I’ve married a masochist. This has become all too clear to me in the past few months, when any sane person would simply bear down, head lowered against a strong wind, and weather his time on the West Coast with as much humor and bravery and patience as humanly possible. One would not, one would imagine, spend much time looking at real estate listings on the New York Times website, since such listings would serve not only to remind one of being far away from home but also to rub one’s face in the very life that one is not presently leading.
But Andrew apparently likes inflicting this sort of pain upon himself. Every now and then during the week, I’ll hear his grim voice call out feebly from my office area, beckoning me with a somber “Come and look at this.” It’s always a fabulous brownstone in Park Slope or a stunning five-bedroom home in Connecticut or a bookshelf-lined co-op on the Upper West Side or an eighteenth-century farmhouse in a town within spitting distance of the Hudson. Grimly he clicks on every one of the pictures, forcing us, faces blank and steady, to admire moldings and stained glass and porches and alcoves.
Because I am his wife, I go along with the viewings, but not without my usual, horrified versions of Why are you doing this?
There are lots of nice homes in Sacramento, too, particularly in Midtown and in the “Fabulous Forties” neighborhood, where I would, in theory, be happy to buy any one of the large, character-ful houses on the wide, tree-lined streets. But we are not going to buy a house here, so what’s the point of thinking about it? Our dining room table is always littered with sales fliers from for-sale houses Andrew passes on his runs, and he’s managed to strike up relentless email solicitations from more than one real estate broker. For a while I was devouring articles about what a great time it is for first-time buyers; now I focus instead on the articles that say the best time for buying is yet to come--in, oh, eighteen months or so.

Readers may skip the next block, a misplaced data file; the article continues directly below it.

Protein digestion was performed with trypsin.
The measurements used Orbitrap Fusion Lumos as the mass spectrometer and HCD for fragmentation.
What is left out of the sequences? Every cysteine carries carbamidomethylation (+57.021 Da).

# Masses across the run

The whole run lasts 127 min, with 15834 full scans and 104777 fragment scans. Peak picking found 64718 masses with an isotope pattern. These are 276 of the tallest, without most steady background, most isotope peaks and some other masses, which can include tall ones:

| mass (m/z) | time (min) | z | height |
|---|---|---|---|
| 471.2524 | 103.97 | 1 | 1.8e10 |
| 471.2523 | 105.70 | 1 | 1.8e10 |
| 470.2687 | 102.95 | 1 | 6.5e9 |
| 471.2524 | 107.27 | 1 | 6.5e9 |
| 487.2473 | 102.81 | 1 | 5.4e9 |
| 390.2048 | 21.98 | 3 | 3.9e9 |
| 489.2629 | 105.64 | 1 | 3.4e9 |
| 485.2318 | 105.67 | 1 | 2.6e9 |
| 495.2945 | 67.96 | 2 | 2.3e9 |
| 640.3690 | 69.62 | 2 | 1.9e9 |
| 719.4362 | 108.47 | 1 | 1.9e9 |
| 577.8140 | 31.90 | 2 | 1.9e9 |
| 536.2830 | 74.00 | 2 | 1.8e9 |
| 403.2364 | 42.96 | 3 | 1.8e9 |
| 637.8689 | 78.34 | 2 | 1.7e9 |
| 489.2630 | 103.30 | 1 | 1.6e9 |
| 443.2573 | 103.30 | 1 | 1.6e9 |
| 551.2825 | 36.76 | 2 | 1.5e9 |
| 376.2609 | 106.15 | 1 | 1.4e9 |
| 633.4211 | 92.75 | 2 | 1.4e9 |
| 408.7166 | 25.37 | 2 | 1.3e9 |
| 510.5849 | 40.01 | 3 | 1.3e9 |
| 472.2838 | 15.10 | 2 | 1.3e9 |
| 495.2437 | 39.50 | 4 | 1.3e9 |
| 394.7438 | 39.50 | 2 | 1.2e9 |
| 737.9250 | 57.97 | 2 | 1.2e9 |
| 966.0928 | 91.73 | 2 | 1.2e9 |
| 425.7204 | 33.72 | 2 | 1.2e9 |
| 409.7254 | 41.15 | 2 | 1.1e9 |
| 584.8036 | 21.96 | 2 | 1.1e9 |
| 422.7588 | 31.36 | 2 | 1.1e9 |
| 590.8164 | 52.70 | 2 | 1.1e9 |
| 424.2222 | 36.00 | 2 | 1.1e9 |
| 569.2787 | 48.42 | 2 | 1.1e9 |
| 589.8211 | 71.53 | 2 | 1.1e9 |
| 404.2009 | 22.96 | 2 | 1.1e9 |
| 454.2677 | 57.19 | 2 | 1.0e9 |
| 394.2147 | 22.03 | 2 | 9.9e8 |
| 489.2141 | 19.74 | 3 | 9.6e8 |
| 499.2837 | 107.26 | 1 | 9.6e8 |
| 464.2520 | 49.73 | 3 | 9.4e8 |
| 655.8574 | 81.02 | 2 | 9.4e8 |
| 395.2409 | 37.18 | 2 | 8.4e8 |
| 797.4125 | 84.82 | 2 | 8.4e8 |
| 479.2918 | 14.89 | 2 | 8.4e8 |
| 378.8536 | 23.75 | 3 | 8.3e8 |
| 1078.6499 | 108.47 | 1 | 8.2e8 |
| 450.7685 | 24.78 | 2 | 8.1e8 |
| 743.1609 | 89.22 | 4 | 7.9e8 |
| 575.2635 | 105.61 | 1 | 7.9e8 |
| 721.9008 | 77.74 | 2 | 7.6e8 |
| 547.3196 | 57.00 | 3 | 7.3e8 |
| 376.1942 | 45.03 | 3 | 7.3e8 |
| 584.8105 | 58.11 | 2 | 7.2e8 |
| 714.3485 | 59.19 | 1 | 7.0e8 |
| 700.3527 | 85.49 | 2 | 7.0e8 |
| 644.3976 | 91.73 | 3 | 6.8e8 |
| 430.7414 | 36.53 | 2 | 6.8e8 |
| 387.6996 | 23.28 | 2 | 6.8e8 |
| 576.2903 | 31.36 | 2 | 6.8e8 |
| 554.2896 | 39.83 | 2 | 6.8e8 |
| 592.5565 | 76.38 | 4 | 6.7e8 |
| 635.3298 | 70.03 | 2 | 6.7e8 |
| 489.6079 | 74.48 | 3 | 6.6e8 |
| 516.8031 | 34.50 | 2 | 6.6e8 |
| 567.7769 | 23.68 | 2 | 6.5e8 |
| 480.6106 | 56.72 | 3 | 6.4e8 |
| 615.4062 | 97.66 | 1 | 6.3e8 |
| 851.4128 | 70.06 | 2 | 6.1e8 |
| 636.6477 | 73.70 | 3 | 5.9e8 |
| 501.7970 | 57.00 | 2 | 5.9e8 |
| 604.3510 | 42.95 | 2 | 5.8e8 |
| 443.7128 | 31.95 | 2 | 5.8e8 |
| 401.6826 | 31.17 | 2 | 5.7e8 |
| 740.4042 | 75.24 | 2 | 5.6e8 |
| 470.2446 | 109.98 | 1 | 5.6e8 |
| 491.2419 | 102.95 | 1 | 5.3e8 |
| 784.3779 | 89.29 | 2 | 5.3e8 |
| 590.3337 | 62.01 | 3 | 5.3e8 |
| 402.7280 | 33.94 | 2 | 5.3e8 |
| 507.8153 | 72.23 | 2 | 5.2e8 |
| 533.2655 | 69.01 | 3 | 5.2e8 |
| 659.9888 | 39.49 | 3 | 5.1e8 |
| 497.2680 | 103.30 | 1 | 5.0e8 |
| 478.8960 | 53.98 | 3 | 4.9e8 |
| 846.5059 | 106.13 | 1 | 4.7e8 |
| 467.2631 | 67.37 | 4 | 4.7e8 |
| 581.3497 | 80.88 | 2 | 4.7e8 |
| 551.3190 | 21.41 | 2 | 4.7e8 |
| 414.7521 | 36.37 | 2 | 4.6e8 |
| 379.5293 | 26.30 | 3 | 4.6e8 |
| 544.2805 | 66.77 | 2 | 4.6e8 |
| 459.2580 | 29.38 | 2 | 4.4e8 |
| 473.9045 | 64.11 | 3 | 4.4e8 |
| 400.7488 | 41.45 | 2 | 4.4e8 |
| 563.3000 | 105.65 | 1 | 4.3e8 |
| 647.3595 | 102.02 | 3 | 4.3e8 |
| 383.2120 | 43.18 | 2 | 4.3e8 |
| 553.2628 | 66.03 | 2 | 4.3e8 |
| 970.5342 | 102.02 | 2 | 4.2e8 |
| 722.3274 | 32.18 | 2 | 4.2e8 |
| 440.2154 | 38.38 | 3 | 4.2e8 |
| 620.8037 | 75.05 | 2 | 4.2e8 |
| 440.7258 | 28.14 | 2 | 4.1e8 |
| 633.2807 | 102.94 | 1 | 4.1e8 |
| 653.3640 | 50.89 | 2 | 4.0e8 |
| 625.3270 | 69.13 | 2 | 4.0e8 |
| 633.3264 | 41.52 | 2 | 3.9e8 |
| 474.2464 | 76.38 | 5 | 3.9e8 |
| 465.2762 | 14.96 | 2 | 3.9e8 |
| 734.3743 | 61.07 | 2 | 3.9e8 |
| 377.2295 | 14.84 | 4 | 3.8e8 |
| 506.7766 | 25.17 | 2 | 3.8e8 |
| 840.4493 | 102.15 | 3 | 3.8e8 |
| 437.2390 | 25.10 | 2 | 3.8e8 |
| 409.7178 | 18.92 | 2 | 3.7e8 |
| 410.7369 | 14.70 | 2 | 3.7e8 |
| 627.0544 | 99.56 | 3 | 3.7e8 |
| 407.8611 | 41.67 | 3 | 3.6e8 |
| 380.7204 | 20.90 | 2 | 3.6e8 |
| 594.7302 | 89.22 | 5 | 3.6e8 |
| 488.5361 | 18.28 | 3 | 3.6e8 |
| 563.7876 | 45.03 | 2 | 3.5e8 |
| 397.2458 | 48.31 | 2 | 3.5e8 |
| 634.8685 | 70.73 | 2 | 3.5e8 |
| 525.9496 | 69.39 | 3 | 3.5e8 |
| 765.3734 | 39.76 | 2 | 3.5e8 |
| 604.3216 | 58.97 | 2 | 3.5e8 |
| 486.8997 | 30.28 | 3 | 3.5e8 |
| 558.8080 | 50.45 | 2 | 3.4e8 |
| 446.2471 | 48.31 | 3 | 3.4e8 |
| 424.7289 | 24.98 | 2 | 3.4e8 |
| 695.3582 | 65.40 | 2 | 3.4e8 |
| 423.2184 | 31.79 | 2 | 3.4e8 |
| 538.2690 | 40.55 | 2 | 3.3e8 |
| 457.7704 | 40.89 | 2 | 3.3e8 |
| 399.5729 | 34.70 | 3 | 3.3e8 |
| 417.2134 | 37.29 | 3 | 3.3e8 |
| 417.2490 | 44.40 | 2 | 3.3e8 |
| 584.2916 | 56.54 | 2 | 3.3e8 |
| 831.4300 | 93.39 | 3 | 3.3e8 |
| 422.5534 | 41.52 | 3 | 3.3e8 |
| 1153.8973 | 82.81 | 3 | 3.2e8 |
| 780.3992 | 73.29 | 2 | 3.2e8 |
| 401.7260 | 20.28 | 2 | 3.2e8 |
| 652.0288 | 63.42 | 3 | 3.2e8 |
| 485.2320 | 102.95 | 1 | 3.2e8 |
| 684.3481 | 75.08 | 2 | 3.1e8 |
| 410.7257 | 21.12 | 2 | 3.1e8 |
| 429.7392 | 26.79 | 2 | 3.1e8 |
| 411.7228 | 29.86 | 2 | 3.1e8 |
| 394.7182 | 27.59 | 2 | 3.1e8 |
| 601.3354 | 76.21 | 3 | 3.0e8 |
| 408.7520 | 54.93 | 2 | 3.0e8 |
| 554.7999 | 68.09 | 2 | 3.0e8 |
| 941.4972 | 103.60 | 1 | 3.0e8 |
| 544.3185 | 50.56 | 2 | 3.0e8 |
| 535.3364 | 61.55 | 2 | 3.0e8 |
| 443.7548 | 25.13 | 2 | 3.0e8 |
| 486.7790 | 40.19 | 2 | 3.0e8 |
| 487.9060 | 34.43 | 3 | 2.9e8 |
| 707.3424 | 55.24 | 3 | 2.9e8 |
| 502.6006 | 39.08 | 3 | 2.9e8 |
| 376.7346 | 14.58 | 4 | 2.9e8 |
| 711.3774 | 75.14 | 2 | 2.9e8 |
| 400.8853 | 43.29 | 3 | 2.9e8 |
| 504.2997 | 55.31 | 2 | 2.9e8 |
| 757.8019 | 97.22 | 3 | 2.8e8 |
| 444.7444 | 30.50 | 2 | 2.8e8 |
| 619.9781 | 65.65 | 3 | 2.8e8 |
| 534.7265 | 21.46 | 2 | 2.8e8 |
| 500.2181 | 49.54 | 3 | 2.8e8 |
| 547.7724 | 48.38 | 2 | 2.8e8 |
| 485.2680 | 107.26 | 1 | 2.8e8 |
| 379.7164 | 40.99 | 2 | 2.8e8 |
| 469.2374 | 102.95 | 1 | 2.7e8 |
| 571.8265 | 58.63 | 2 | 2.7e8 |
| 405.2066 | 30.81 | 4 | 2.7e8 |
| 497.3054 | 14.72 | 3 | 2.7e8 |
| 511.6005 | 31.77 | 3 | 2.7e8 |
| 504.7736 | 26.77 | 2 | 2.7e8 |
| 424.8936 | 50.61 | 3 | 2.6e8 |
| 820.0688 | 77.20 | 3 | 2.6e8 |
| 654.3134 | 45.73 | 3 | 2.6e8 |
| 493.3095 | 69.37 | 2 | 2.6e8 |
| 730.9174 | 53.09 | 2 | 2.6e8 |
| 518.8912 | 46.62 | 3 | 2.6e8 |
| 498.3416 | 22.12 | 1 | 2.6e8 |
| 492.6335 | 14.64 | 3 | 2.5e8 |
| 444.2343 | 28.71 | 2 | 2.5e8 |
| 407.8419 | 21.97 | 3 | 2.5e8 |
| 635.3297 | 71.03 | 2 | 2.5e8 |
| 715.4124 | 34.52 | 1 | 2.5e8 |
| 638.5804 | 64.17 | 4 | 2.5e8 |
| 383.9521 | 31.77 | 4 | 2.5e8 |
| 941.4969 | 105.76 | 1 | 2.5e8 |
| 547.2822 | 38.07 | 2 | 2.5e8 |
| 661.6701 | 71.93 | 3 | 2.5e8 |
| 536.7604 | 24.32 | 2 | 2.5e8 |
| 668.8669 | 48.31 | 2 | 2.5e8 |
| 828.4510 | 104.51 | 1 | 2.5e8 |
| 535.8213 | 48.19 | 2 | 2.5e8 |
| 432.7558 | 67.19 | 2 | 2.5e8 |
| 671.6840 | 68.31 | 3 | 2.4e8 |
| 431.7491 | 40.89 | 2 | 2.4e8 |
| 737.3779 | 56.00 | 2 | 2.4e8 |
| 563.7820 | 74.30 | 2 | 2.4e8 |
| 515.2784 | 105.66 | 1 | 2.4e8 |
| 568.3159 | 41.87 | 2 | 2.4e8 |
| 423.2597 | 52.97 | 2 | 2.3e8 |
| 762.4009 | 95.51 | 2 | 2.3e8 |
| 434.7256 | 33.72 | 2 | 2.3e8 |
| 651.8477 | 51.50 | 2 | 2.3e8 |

Yes, I prefer to live in ignorance of the many lovely homes that will not be ours, and of the life that is, right now, operating at its usual, pleasant urban pitch very far away. For a long time after leaving Spain and moving here, I couldn’t even read the Travel section of the Times; it hurt too much to remember Barcelona, and any pictures of European cities were simply unpleasant triggers. As I said, this is the time to just bear down, recognize the means-to-an-end aspect of it all, and live in the here and now. (The Travel thing has passed, thankfully. There are even fun articles about California once in a while.)
And Andrew…Andrew will continue to grit his teeth and search New York real estate listings and summon me to share in his hideous ritual. And then we will step away from the computer and rub some rock salt in our gaping wounds by watching a few rousing episodes of House Hunters International, then finally collapse with copies of the New Yorker and New York. Healthy habits indeed.